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Deadly Floods Hit Mozambique

Aerial views shows a road that has been washed away by flood waters in Chokwe, Mozambique, Jan. 30, 2013.
Floods in Mozambique have killed dozens of people and displaced hundreds of thousands. 55 people have been killed so far, according to the United Nations, which said it needs at least $15 million in relief aid to replace destroyed homes and help the mass of displaced victims.

The southern African country, a sea outlet for nine major river systems, sees passing tropical cyclones drop heavy rains, leaving it prone to severe flooding on a regular basis. This year floods washed through the country’s north, where the Zambezi river overflowed after heavy rains, and the south, where the Limpopo River basin flooded.

The Mozambican government, the South African government and aid agencies are working to help the afflicted.

Lola Castro, coordinator for the U.N. and other aid groups in Mozambique who anticipates damages could reach $27 million, says the first priority is to assist the more than 150,000 affected or displaced, and to make sure they have food, medication and a safe place to live.

“The second concern is ... not only millions of [destroyed] structures like roads and dikes and irrigation systems, [but] schools, health centers and other basic social infrastructure which will be needed to be repaired," she said.

In the northern flood zone, reporter Jinty Jackson encountered children drinking filthy water who hadn't eaten in more than a week, and the mother of newborn baby who had been born on the roof of a home engulfed by raging floodwaters.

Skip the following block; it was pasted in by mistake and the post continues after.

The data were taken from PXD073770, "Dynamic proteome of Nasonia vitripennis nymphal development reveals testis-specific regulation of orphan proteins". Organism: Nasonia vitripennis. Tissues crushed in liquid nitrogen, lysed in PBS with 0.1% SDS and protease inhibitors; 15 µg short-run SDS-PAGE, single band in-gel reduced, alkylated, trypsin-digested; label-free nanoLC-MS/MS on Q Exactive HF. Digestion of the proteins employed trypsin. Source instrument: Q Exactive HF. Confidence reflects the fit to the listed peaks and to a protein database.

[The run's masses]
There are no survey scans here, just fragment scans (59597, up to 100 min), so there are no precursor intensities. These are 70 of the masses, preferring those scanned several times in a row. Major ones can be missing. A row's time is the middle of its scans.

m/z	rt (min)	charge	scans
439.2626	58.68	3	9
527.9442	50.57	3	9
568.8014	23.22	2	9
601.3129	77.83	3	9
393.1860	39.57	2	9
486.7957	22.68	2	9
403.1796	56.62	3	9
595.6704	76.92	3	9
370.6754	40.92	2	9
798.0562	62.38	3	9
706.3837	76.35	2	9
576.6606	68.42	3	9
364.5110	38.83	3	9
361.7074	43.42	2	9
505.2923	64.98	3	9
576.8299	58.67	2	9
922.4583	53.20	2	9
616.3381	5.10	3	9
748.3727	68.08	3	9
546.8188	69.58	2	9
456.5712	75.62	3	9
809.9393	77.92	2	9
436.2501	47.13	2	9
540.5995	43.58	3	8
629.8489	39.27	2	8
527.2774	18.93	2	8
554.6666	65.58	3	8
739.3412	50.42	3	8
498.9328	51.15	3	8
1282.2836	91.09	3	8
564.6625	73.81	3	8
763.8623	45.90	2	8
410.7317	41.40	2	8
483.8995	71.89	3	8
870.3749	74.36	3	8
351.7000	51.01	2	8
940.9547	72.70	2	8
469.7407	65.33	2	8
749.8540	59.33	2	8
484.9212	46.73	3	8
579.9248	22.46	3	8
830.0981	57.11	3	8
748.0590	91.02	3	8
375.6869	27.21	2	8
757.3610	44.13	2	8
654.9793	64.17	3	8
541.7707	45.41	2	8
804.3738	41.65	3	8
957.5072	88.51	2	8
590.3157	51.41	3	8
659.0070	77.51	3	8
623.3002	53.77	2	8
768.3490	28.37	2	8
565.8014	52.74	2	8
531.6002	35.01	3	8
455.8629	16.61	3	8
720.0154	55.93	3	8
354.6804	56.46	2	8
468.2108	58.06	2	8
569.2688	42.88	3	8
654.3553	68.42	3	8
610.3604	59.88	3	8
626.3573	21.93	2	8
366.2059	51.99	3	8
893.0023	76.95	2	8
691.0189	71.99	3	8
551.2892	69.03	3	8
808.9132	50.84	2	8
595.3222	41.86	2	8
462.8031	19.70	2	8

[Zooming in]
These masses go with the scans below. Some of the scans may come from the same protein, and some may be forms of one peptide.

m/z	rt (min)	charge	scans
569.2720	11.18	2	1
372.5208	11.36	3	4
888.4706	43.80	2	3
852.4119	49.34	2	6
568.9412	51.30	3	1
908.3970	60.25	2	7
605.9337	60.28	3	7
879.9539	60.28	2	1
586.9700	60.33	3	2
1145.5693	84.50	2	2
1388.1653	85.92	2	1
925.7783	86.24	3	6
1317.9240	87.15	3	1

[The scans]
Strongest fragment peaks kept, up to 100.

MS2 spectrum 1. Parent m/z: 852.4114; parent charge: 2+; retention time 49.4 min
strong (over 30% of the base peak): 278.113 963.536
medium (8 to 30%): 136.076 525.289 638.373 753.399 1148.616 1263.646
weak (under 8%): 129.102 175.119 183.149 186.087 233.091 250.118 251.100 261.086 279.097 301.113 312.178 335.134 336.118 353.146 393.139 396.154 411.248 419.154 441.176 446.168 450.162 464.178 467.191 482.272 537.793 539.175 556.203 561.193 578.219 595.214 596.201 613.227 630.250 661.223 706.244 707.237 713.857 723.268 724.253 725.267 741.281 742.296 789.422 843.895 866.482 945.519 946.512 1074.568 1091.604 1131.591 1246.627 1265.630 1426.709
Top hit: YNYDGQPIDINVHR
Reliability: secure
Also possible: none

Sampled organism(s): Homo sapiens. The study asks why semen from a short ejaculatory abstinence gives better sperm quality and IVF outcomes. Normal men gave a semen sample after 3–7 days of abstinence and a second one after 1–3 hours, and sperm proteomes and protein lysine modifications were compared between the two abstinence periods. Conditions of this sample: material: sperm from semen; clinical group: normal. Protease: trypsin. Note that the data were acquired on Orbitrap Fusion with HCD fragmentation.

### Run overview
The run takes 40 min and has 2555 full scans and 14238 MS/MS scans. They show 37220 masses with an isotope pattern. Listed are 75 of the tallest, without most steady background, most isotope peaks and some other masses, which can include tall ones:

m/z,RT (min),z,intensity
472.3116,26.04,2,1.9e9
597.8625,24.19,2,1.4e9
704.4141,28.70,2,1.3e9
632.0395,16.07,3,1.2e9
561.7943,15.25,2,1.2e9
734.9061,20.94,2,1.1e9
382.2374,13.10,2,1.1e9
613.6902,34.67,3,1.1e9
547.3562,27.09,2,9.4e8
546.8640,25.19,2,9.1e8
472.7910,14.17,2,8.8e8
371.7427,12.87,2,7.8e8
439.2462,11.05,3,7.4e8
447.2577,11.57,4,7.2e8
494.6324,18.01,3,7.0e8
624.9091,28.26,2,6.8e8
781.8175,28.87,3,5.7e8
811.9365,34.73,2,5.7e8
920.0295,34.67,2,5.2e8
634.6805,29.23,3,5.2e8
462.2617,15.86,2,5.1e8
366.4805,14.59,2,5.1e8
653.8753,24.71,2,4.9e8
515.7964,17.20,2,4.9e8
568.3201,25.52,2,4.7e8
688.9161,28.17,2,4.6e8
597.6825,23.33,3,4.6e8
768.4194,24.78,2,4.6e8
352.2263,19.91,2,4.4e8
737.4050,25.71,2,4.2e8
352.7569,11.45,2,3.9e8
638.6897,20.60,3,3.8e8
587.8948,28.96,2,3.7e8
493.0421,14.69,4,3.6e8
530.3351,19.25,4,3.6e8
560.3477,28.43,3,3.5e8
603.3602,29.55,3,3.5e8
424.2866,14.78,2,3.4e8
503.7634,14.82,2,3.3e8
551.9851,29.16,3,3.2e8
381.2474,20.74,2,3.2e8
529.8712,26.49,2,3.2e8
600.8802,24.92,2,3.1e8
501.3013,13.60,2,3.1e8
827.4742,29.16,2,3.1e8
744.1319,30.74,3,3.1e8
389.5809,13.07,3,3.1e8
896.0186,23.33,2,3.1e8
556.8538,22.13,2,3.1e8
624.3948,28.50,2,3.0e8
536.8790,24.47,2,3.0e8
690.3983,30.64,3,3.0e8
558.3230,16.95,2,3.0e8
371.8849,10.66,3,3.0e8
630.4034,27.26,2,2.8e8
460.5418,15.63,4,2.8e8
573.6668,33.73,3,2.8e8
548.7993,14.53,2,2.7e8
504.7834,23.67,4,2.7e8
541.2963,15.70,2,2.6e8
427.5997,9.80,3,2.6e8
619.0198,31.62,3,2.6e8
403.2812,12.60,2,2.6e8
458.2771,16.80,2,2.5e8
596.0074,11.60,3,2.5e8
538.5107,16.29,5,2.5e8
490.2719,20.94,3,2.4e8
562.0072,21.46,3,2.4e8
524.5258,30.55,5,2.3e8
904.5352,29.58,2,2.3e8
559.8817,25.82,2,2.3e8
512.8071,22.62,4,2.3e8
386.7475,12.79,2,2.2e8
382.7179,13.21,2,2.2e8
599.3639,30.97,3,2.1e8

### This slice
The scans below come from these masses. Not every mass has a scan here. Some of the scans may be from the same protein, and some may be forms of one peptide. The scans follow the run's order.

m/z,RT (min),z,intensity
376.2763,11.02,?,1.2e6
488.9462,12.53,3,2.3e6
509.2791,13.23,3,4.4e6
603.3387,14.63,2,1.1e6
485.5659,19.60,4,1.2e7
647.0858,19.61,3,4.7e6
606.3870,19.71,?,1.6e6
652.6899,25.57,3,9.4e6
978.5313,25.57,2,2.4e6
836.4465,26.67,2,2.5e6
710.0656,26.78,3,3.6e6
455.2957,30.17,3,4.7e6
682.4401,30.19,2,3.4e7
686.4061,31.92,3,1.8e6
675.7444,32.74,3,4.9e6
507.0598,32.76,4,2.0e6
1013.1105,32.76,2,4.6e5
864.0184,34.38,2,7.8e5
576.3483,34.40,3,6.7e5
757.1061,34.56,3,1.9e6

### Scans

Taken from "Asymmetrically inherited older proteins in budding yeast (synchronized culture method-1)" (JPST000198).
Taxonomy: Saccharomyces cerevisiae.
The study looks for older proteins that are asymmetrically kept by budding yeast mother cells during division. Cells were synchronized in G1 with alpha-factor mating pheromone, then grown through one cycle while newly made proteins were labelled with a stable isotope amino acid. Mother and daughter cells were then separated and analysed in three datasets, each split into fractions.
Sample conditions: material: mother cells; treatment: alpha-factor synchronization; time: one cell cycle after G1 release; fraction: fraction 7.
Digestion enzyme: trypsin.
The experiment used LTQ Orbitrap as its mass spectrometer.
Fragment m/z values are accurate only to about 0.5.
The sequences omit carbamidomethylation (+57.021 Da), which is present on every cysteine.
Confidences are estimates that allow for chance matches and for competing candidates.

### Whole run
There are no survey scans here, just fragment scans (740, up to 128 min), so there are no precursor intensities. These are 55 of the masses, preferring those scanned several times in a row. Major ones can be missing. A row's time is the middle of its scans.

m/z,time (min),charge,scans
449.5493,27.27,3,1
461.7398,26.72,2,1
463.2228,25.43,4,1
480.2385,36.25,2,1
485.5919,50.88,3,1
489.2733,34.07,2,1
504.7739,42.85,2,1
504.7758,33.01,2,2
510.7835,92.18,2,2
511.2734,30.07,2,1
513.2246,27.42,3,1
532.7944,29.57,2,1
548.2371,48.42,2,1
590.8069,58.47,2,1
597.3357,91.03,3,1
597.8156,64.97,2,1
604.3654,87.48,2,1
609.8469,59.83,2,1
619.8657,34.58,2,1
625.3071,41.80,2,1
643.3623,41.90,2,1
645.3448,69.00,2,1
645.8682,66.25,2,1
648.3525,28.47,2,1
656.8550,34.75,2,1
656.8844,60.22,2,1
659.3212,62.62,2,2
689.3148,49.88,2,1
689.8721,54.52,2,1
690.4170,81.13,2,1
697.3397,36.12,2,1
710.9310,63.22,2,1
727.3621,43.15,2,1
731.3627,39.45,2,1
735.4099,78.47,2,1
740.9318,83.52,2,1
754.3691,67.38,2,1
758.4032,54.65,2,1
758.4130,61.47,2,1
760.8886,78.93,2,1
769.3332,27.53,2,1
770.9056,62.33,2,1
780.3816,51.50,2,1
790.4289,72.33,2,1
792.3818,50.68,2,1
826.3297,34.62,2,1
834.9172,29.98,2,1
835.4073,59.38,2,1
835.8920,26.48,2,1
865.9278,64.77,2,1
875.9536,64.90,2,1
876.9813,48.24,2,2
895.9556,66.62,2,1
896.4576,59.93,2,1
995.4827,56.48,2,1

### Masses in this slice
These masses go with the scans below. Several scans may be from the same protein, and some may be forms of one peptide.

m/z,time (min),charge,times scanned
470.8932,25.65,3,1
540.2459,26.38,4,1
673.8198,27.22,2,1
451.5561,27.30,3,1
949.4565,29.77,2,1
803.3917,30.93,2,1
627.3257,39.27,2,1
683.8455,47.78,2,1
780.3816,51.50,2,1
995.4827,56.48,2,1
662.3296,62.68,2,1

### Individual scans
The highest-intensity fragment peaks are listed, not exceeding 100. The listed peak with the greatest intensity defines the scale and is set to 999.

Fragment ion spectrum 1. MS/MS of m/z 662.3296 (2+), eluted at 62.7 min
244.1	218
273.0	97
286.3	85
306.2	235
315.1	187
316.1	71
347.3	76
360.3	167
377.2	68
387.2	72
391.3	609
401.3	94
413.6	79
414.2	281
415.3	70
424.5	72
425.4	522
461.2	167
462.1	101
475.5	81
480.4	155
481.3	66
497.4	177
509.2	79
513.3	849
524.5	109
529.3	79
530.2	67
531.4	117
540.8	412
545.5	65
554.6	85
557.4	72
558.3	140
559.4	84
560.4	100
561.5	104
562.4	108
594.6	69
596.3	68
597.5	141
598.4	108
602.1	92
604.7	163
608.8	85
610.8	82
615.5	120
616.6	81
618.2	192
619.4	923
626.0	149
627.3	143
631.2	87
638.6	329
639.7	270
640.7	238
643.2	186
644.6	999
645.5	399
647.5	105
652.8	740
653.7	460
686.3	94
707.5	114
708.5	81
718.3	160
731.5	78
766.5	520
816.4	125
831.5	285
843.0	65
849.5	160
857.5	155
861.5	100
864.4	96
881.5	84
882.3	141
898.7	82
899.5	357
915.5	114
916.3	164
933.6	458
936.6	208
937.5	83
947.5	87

Baby Rofino was born on the night floodwaters engulfed his family's home, Guija, southern Mozambique, Jan. 31, 2013 (Jinty Jackson for VOA)
Baby Rofino was born on the night floodwaters engulfed his family's home, Guija, southern Mozambique, Jan. 31, 2013 (Jinty Jackson for VOA)
Named Rofino, Jinty said, the four-day-old boy "was wrapped in blankets, and he was just sitting in his mother’s arms by the side of the road. And she was a bit too shy to speak, but her sister told me ... they had to escape the water, it sent them up to the roof. She started to say, ‘I’ve got pains, I’ve got pains,’ and the baby was born on the roof, during the night.”

In southern Mozambique, which was also hit hard by recent floods, medical aid group Doctors Without Borders established a health post in the city of Chokwe, where it is hosting some 40,000 people in temporary camps. More than 100,000 people were displaced by the floods in that area.

The worst Mozambique flood in recent memory happened in 2000 and left at least 700 people dead. The U.N.'s Castro says this year’s crisis shows that things are getting better. She cited improvements in the early warning system, in infrastructure and in response to such calamities.

“We can safely say that in the last 13 years, since the 2000 floods, there has been a huge improvement," said Castro. "[Each year] less and less people are affected by these floods and other events, because there is prevention – people have been settling in special areas which are less vulnerable. But there still is a lot that needs to be done.”

U.N. officials said the rainfall in January in Mozambique has been the heaviest since 2000.

Jinty Jackson contributed to this report from Maputo, Mozambique.